Each sequence is described as abbreviation of host species or virus/accession number (number of amino acid residues for cluster I EBLNs), except for laEBLN-1v1 and laEBLN-2v1. An: Aotus nancymaae, Cj: Callithrix jacchus, Cs: Chlorocebus sabaeus, Ccj: Cebus capucinus imitator, Cea: Cercocebus atys, Cap: Colobus angolensis palliates, Gg: Gorilla gorilla, Hs: Homo sapiens, Mf: Macaca fascicularis, Mm: Macaca mulatta, Mn: Macaca nemestrina, Ml: Mandrillus leucophaeus, NL: Nasalis larvatus, Nol: Nomascus leucogenys, Pp: Pan paniscus, Pt: Pan troglodytes, Paa: Papio anubis, Poa: Pongo abelii, Rr: Rhinopithecus roxellana, Sb: Saimiri boliviensis, Mim: Microcebus murinus, Dm: Daubentonia madagascariensis, Prc: Propithecus coquereli, Gv: Galeopterus variegatus, Min: Miniopterus natalensis, As: Apodemus sylvaticus, Cp: Cavia porcellus, Mum: Mus musculus, Ms: Mus spretus, Rn: Rattus norvegicus, Cc: Condylura cristata, Pm: Python molurus, Cmp: Crotalus mitchellii Pyrrhus, It: Ictidomys tridecemlineatus, La: Loxodonta Africana, Tm: Trichechus manatus latirostris, Pc: Procavia capensis, Ca: Chrysochloris asiatica, Oa: Orycteropus afer, and Ee: Elephantulus edwardii. Green-, orange-, brown-, purple, red-, cyan- and pink-letters are used for describing the EBLNs in primate (haplorrhini), primate (strepsirrhini), bat, snake, afrotheria, mole, and rodent, respectively. Bootstrap values > 70% are shown for interior branches.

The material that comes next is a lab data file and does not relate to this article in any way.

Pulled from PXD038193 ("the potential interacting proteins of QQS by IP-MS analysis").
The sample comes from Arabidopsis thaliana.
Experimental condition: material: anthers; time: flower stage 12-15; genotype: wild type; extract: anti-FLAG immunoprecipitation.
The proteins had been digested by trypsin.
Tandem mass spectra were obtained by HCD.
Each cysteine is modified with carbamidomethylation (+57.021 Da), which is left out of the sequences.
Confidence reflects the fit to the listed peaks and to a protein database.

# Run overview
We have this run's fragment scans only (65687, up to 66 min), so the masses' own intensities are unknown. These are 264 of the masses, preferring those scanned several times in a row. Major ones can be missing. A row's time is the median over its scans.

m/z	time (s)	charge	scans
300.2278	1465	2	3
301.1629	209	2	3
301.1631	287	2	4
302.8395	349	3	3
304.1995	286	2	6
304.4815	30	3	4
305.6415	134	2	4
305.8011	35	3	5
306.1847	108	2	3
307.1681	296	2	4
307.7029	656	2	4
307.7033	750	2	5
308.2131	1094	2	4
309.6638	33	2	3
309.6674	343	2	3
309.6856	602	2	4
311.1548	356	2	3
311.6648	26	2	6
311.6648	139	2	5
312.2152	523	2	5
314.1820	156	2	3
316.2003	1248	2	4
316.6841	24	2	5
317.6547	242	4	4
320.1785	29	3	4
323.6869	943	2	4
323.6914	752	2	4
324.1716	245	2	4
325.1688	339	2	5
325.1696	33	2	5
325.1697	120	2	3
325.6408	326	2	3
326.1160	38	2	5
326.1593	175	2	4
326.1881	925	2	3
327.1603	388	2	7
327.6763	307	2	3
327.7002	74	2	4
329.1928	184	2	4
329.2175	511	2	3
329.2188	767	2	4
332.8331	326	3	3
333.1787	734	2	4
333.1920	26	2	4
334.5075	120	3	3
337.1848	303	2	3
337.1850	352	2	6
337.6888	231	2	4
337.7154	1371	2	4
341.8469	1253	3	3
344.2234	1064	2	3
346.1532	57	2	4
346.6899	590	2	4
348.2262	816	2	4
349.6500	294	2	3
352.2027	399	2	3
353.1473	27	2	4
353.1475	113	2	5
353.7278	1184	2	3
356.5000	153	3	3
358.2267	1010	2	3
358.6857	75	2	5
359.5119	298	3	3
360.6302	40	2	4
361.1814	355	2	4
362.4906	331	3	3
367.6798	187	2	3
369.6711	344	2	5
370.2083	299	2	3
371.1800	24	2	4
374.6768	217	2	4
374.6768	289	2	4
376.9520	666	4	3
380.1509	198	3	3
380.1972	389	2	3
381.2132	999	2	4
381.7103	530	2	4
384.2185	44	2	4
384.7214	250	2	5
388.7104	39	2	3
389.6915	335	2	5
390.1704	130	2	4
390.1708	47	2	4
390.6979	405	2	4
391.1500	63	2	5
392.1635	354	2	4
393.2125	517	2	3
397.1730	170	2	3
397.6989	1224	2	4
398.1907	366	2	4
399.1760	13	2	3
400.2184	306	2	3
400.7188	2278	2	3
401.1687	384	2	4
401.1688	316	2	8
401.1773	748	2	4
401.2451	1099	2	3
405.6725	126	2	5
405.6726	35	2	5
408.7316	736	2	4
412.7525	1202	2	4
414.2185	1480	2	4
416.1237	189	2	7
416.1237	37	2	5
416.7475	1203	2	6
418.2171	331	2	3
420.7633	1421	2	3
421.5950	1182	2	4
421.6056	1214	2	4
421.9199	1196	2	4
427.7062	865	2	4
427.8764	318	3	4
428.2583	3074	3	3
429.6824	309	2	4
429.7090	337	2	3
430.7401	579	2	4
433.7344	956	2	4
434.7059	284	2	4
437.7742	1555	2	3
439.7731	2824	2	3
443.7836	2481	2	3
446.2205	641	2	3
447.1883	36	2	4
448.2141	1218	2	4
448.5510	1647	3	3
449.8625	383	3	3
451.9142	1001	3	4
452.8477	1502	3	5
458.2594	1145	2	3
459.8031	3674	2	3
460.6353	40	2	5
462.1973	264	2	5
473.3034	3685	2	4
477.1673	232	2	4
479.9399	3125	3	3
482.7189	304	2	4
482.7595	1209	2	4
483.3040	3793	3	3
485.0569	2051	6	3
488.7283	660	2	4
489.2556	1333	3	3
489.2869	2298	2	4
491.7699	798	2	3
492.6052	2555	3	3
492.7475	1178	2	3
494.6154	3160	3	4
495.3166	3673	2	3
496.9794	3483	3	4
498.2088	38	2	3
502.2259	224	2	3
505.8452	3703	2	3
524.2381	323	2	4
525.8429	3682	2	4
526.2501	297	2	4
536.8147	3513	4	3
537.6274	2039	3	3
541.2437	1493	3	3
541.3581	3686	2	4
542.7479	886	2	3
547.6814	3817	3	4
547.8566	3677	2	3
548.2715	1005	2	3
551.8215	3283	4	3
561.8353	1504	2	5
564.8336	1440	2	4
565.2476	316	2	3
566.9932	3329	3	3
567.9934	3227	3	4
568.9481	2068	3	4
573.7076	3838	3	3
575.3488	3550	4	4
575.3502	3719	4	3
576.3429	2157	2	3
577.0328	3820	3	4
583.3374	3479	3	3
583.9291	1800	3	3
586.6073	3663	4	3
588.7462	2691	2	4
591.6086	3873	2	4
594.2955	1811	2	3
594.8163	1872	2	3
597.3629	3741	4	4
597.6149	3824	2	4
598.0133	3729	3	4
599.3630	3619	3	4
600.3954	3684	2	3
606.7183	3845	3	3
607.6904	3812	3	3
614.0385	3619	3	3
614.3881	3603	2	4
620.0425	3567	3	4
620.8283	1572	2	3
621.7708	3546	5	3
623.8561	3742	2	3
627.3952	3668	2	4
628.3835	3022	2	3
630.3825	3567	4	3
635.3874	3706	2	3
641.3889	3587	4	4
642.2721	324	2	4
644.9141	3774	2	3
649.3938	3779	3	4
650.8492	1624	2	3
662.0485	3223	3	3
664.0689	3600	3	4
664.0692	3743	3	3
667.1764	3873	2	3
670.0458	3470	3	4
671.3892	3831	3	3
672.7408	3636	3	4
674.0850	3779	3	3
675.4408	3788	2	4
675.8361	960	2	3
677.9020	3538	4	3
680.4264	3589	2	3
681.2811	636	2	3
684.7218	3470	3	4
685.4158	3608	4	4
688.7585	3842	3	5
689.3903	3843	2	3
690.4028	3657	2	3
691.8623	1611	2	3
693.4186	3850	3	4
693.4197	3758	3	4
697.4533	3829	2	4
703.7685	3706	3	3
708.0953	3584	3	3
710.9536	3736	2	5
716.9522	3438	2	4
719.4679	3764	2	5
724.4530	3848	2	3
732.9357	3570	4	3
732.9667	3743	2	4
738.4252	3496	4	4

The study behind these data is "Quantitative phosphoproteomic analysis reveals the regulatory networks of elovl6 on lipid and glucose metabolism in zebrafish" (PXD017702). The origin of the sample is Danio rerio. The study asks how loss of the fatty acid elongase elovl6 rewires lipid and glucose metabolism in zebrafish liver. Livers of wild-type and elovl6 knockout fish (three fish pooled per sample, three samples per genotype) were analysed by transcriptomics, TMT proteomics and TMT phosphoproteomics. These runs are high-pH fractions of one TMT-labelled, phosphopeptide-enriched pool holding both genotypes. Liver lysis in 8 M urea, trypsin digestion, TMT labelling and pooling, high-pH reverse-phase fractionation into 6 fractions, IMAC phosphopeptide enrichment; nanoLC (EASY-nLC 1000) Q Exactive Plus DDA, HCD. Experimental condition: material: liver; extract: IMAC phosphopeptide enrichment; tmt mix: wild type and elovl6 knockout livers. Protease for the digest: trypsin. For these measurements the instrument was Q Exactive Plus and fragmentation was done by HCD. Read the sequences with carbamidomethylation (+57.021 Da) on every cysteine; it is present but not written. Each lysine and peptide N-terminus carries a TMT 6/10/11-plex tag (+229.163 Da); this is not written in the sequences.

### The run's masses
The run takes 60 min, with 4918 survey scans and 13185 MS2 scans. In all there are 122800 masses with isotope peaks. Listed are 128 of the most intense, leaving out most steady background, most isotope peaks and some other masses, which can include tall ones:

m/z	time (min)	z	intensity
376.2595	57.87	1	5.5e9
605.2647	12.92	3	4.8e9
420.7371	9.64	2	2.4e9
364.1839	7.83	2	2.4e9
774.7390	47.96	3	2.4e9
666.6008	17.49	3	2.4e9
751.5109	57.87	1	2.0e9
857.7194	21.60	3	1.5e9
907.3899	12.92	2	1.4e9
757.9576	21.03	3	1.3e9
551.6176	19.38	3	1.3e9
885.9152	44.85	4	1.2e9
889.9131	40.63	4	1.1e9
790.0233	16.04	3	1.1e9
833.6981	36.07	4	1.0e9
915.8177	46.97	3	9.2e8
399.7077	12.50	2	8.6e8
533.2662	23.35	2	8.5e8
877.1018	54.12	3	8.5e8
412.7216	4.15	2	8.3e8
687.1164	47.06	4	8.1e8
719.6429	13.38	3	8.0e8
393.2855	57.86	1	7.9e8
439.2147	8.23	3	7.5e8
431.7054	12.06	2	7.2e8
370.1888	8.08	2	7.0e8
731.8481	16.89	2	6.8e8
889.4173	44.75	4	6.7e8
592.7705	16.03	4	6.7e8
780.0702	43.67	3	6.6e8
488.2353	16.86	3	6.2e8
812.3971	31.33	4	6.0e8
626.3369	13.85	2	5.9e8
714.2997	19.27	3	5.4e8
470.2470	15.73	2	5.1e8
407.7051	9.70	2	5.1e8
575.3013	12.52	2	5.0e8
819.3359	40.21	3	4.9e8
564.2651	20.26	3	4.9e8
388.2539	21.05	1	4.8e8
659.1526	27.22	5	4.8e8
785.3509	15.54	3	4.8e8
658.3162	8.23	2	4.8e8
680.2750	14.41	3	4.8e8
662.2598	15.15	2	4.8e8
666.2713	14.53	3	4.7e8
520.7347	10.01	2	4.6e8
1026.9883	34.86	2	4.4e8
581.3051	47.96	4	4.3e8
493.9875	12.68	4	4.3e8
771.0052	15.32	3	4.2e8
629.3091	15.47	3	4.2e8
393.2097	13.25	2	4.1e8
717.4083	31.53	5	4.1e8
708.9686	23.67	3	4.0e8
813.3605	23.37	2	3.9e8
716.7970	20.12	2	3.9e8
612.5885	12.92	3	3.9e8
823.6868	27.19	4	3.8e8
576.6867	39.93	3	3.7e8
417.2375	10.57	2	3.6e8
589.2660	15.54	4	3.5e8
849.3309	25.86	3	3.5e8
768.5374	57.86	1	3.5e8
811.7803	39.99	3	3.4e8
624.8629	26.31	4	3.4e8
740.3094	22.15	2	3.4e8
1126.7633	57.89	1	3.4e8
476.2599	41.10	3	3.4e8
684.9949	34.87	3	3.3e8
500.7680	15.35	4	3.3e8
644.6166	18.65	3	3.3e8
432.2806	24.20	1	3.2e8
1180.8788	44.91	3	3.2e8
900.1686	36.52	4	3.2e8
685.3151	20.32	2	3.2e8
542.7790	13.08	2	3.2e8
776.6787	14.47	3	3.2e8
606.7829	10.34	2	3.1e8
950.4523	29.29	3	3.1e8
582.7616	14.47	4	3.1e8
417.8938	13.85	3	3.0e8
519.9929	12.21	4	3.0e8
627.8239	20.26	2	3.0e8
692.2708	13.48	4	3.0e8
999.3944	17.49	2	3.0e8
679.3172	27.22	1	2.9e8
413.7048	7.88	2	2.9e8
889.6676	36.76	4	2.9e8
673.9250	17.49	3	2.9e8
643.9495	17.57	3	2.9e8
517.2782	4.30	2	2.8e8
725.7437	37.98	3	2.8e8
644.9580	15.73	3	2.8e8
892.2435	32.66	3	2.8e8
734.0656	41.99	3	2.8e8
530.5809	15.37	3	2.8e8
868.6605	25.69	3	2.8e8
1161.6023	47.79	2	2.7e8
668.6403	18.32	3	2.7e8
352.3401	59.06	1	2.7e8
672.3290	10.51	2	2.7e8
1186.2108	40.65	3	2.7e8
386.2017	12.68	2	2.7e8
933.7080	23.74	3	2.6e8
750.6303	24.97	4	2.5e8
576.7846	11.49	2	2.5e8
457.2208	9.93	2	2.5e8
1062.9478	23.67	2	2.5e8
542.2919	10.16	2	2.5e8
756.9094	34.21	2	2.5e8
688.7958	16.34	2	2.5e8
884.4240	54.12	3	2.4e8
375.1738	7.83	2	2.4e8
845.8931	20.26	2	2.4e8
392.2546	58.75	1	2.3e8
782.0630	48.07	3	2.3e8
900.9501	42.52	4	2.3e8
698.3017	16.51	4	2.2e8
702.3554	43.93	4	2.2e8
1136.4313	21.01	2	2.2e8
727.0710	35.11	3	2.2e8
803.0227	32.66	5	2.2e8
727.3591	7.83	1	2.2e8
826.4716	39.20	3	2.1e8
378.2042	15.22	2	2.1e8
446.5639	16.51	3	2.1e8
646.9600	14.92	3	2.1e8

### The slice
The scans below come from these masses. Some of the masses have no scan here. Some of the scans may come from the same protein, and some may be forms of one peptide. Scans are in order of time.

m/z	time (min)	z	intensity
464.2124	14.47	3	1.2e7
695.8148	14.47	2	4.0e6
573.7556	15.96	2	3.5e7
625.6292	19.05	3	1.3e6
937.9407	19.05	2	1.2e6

S5 Fig. Pairwise alignment of amino acid sequences between bornavirus N and ORF encoded by laEBLN-1v1.
Functional domains characterized in bornavirus N are surrounded by dotted-lines. NLS: nuclear localization signal, PBS: P-binding site, NES: nuclear export signal . The arrows indicate the sequence region where bornavirus N domain was predicted by Pfam domain search.
S6 Fig. Gene structures at EBLN loci in the genome of Florida manatee.